Regards croisés sur le paysage
Depuis quelques décennies, le concept de paysage connaît un regain d’intérêt, et donne lieu à de multiples approches : géographie, philosophie, urbanisme, histoire de l’art, architecture, études environnementales…. Il peut être compris comme un territoire habité et travaillé par les sociétés qui l’organisent ; comme l’environnement matériel et physique des sociétés ; comme une représentation artistique, culturelle et sociale. En ce sens, le paysage est simultanément, et paradoxalement, à la fois un objet de contemplation, et un objet constitué par les pratiques sociales, économiques et politiques d’acteurs agissant dans le monde. Le paysage permet ainsi une réflexion renouvelée sur notre rapport au monde et à la nature, particulièrement à l’ère de l’anthropocène, et permet ainsi de penser une nouvelle dimension du politique qui ne soit plus dans un rapport purement exploitatif à l’égard de la nature.
The construction of post-war Europe was not merely a political innovation; it was simultaneously a visual, spatial, and cultural experience – as well as a fundamentally open and generous project: it was about creating a common landscape, in every sense of the term. The concept of landscape, at the crossroads of geography, philosophy, art, architecture, history, politics, and environmental studies, appears an important nexus to explore the various dimensions of the European experiment. The EU, as an original political space, is vividly represented through its myriad spaces and landscapes.
The European Landscape Convention, adopted in 2000 and aimed at promoting the protection, management and planning of European landscapes, strongly emphasises how the landscape both embodies and fulfils the fundamental aims of the EU project itself: “The landscape contributes to the formation of local cultures and (…) is a basic component of the European natural and cultural heritage, contributing to human well-being and consolidation of the European identity” (Preamble). In other words, Europe and its union are made visible and manifest in large part in landscapes.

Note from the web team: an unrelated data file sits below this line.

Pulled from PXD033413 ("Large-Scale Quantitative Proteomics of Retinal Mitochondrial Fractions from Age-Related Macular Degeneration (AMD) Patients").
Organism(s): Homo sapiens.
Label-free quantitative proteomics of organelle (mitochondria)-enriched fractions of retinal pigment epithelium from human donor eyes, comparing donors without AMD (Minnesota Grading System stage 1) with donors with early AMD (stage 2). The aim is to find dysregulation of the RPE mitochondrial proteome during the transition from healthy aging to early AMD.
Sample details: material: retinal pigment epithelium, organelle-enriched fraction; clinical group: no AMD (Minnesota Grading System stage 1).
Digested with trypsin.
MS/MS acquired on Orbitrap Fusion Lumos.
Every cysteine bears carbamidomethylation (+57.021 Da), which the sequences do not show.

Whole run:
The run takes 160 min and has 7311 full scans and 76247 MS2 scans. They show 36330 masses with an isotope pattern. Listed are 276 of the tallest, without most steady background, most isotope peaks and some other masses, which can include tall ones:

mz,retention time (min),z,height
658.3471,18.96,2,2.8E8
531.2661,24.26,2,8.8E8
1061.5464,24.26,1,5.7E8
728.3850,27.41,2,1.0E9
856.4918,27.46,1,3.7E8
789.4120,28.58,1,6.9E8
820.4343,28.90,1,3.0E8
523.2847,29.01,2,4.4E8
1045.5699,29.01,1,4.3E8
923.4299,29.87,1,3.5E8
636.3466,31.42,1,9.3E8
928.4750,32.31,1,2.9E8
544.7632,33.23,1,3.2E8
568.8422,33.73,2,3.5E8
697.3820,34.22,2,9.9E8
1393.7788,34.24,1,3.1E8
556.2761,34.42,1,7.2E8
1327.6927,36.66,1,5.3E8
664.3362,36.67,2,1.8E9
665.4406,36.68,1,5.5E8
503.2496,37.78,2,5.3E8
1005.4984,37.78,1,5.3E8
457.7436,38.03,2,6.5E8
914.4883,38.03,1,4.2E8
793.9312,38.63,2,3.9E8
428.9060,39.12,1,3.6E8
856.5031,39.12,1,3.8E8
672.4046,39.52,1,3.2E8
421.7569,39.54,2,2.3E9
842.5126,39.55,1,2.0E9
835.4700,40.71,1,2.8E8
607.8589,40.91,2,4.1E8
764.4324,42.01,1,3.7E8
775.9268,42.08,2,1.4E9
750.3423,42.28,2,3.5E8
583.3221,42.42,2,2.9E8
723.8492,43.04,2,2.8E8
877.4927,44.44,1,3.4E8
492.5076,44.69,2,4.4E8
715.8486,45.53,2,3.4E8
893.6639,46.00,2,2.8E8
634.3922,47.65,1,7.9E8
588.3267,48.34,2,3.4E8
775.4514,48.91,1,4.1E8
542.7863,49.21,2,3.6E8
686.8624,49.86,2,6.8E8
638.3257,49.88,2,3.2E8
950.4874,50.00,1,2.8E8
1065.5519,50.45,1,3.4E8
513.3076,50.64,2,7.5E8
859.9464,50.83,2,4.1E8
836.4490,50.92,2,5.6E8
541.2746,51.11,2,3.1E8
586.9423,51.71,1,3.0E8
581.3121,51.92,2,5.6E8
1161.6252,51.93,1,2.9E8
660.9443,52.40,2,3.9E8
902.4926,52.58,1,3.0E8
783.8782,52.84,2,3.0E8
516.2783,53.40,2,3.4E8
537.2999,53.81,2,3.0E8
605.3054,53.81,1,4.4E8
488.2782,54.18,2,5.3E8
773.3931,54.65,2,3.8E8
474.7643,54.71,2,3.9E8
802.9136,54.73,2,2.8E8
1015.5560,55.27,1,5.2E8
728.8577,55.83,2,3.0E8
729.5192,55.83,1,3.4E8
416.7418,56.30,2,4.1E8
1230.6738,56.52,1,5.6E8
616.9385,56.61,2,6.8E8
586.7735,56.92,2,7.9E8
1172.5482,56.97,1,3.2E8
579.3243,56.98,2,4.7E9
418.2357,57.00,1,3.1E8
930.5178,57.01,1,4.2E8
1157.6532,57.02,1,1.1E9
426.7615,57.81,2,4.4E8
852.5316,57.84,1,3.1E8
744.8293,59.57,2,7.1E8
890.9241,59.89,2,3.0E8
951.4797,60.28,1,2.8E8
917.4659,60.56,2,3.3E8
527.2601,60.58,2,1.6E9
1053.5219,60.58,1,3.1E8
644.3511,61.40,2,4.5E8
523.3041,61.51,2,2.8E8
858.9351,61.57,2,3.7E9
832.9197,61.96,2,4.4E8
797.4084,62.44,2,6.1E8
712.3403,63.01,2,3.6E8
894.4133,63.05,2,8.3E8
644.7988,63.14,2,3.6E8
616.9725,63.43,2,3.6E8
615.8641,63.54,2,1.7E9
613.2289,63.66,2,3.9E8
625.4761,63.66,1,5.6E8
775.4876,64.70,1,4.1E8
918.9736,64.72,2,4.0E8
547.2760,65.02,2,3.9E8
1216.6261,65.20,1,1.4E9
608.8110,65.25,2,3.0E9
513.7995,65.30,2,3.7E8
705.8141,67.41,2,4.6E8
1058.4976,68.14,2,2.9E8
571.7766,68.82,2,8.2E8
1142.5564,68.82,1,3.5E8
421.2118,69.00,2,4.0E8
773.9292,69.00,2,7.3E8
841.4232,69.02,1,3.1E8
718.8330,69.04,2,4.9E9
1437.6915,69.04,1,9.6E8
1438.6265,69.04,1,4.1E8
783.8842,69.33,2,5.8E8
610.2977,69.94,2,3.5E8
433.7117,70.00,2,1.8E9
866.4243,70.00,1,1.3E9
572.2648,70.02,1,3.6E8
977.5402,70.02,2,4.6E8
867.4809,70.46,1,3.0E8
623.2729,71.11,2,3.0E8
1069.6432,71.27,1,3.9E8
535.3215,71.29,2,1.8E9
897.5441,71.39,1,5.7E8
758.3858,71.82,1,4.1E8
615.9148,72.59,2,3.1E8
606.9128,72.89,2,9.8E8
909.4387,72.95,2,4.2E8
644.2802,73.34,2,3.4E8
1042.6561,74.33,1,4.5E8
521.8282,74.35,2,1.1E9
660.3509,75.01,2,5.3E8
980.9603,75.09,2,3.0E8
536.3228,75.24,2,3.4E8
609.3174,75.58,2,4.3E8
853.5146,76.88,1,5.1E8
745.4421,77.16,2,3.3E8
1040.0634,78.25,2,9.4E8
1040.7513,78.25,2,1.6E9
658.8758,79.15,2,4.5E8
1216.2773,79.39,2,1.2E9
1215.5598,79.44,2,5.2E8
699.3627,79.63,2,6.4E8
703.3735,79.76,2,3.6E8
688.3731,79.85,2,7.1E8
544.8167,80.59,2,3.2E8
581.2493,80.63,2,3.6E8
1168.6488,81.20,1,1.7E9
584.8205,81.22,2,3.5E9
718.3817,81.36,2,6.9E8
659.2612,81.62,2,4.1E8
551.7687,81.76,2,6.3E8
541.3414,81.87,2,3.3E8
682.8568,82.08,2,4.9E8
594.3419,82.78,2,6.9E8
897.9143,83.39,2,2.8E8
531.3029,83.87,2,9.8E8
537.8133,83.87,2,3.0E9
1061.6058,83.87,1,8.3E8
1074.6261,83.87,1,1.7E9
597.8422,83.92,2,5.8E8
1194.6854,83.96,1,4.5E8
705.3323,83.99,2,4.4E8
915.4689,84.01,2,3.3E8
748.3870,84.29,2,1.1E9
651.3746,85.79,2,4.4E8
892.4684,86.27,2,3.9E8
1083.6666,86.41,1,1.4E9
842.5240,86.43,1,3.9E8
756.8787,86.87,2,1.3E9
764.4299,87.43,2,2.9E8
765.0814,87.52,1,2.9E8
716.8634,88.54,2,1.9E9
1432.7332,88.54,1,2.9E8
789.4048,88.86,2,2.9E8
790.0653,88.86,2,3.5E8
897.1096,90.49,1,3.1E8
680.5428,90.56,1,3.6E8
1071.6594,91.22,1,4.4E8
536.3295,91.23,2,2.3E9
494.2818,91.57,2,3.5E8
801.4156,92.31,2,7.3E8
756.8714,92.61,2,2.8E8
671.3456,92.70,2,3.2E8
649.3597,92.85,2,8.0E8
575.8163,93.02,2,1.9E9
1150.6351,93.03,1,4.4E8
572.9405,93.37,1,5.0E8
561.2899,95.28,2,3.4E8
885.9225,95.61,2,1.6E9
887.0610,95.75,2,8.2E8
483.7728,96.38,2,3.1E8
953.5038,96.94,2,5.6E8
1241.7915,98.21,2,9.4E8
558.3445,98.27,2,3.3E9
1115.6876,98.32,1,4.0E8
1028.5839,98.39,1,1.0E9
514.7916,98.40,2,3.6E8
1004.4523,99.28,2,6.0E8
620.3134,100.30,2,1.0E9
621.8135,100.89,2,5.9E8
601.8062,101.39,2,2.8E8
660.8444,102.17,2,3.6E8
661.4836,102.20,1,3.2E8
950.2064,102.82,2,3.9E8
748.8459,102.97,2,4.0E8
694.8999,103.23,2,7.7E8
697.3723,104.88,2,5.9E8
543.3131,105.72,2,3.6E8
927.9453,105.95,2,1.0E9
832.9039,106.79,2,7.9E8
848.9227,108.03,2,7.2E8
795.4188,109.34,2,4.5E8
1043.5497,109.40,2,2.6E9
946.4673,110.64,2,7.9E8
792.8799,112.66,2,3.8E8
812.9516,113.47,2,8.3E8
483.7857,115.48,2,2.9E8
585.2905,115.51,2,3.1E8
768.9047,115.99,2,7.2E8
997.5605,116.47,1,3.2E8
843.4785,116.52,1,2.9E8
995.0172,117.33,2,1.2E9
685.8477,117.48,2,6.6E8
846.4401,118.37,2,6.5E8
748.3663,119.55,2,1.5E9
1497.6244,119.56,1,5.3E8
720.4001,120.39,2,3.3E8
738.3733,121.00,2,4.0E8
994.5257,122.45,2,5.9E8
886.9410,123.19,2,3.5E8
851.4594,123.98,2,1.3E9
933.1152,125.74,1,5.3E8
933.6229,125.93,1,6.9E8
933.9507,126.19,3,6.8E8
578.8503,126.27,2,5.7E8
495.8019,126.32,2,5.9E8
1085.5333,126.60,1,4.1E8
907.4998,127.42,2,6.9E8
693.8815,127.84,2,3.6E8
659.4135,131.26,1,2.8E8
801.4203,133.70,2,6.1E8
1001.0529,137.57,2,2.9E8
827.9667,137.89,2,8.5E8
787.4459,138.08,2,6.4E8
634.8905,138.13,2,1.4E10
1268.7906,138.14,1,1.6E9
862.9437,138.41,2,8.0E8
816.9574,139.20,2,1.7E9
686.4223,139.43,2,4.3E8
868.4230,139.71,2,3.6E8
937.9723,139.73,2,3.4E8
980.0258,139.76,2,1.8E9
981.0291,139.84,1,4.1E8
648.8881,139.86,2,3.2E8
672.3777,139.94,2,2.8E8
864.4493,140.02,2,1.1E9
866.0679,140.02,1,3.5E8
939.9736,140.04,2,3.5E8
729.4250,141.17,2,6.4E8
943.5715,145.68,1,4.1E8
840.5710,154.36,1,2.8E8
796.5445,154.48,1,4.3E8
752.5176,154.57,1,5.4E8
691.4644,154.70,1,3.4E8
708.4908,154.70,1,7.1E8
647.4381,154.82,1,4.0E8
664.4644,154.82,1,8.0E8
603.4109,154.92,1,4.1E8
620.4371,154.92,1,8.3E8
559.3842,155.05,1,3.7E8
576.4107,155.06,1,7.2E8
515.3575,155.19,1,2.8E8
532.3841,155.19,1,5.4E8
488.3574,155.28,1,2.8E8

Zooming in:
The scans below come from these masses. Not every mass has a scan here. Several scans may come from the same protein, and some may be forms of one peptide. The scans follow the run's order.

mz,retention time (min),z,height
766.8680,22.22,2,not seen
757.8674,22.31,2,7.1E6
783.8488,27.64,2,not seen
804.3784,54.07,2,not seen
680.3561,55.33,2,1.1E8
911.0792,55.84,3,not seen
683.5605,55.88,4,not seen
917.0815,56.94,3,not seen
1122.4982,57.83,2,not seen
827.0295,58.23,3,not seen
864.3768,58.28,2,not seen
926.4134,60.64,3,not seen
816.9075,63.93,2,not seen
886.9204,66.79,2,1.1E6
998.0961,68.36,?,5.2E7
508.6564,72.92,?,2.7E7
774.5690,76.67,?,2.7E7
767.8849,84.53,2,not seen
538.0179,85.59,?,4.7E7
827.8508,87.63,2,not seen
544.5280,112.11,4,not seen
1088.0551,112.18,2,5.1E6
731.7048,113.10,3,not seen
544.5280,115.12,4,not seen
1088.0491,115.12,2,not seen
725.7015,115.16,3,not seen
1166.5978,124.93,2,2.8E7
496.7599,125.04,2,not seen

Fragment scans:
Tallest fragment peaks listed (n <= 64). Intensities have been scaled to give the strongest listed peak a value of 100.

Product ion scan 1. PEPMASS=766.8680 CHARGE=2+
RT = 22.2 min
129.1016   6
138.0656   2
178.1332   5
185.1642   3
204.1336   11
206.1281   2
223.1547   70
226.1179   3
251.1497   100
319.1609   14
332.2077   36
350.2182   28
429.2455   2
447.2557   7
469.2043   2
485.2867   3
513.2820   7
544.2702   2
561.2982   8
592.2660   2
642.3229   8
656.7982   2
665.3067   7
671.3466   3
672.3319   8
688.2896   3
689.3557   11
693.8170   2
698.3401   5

While landscape is often understood as a beautiful panoramic scenery, contemplated by a detached observer, it is also the environment as formed, shaped, lived, and experienced by a community, “a way to inhabit the land” (Dauphant, 2018). Landscapes are democracy in vivo, as people shape, form, use and benefit from the landscapes around them. In that sense, landscapes are a genuine res publica, and are as such increasingly understood in a broader social and political framework; they are seen to encompass substantive relationships between the human being and her environment. The link between landscape and well-being is now well established (Abel, Abraham, 2009; Coles, Millman, 2013), and this has been proven again during the pandemic; as has the relationship between landscape and democratic participation, with the emerging notion of landscape citizenship (Wall, Waterman, Wolf, 2021).
The notion of landscape has, crucially, helped renew the reflection on nature and ecology, and has become an important element in the reflection on the common good in the age of the Anthropocene. Numerous scholars have noted how the focus on landscape is key tool in re-thinking the relationship to nature, and the world in general: as a matter of fact, it is singularly suited to re-imagine politics away from a purely exploitative relationship to nature (Latour, 2018; Besse, 2018). Landscapes are part of our environmental aesthetics, but also of our environmental politics; in fact, ecology, and environmental issues more generally, can no longer be thought without the notion of landscape.
Our inter-disciplinary and multi-faceted project will explore how landscapes are and can be a site of aesthetic and cultural belonging, of political largesse, as well as embody European principles and values. The landscape provides a model for understanding togetherness and community, unity, diversity and inclusiveness, as well as a renewed relationship to the environment. As such, it is both a theoretical and a practical object, and the “Landscape” project will duly embody both dimensions.
European Landscapes – Module Jean Monnet
Jean Monnet Actions in the field of Higher Education Teaching and Research Erasmus+ programme (Erasmus)
Numéro de proposition : 101085544
Nom court : Landscape
Durée : 36 mois
Organisation participante : Université de Lille - Faculté des humanités
Etablissements partenaires : Europa-Universität Viadrina Frankfurt (Allemagne) et Uniwersytet Wroclawski (Pologne)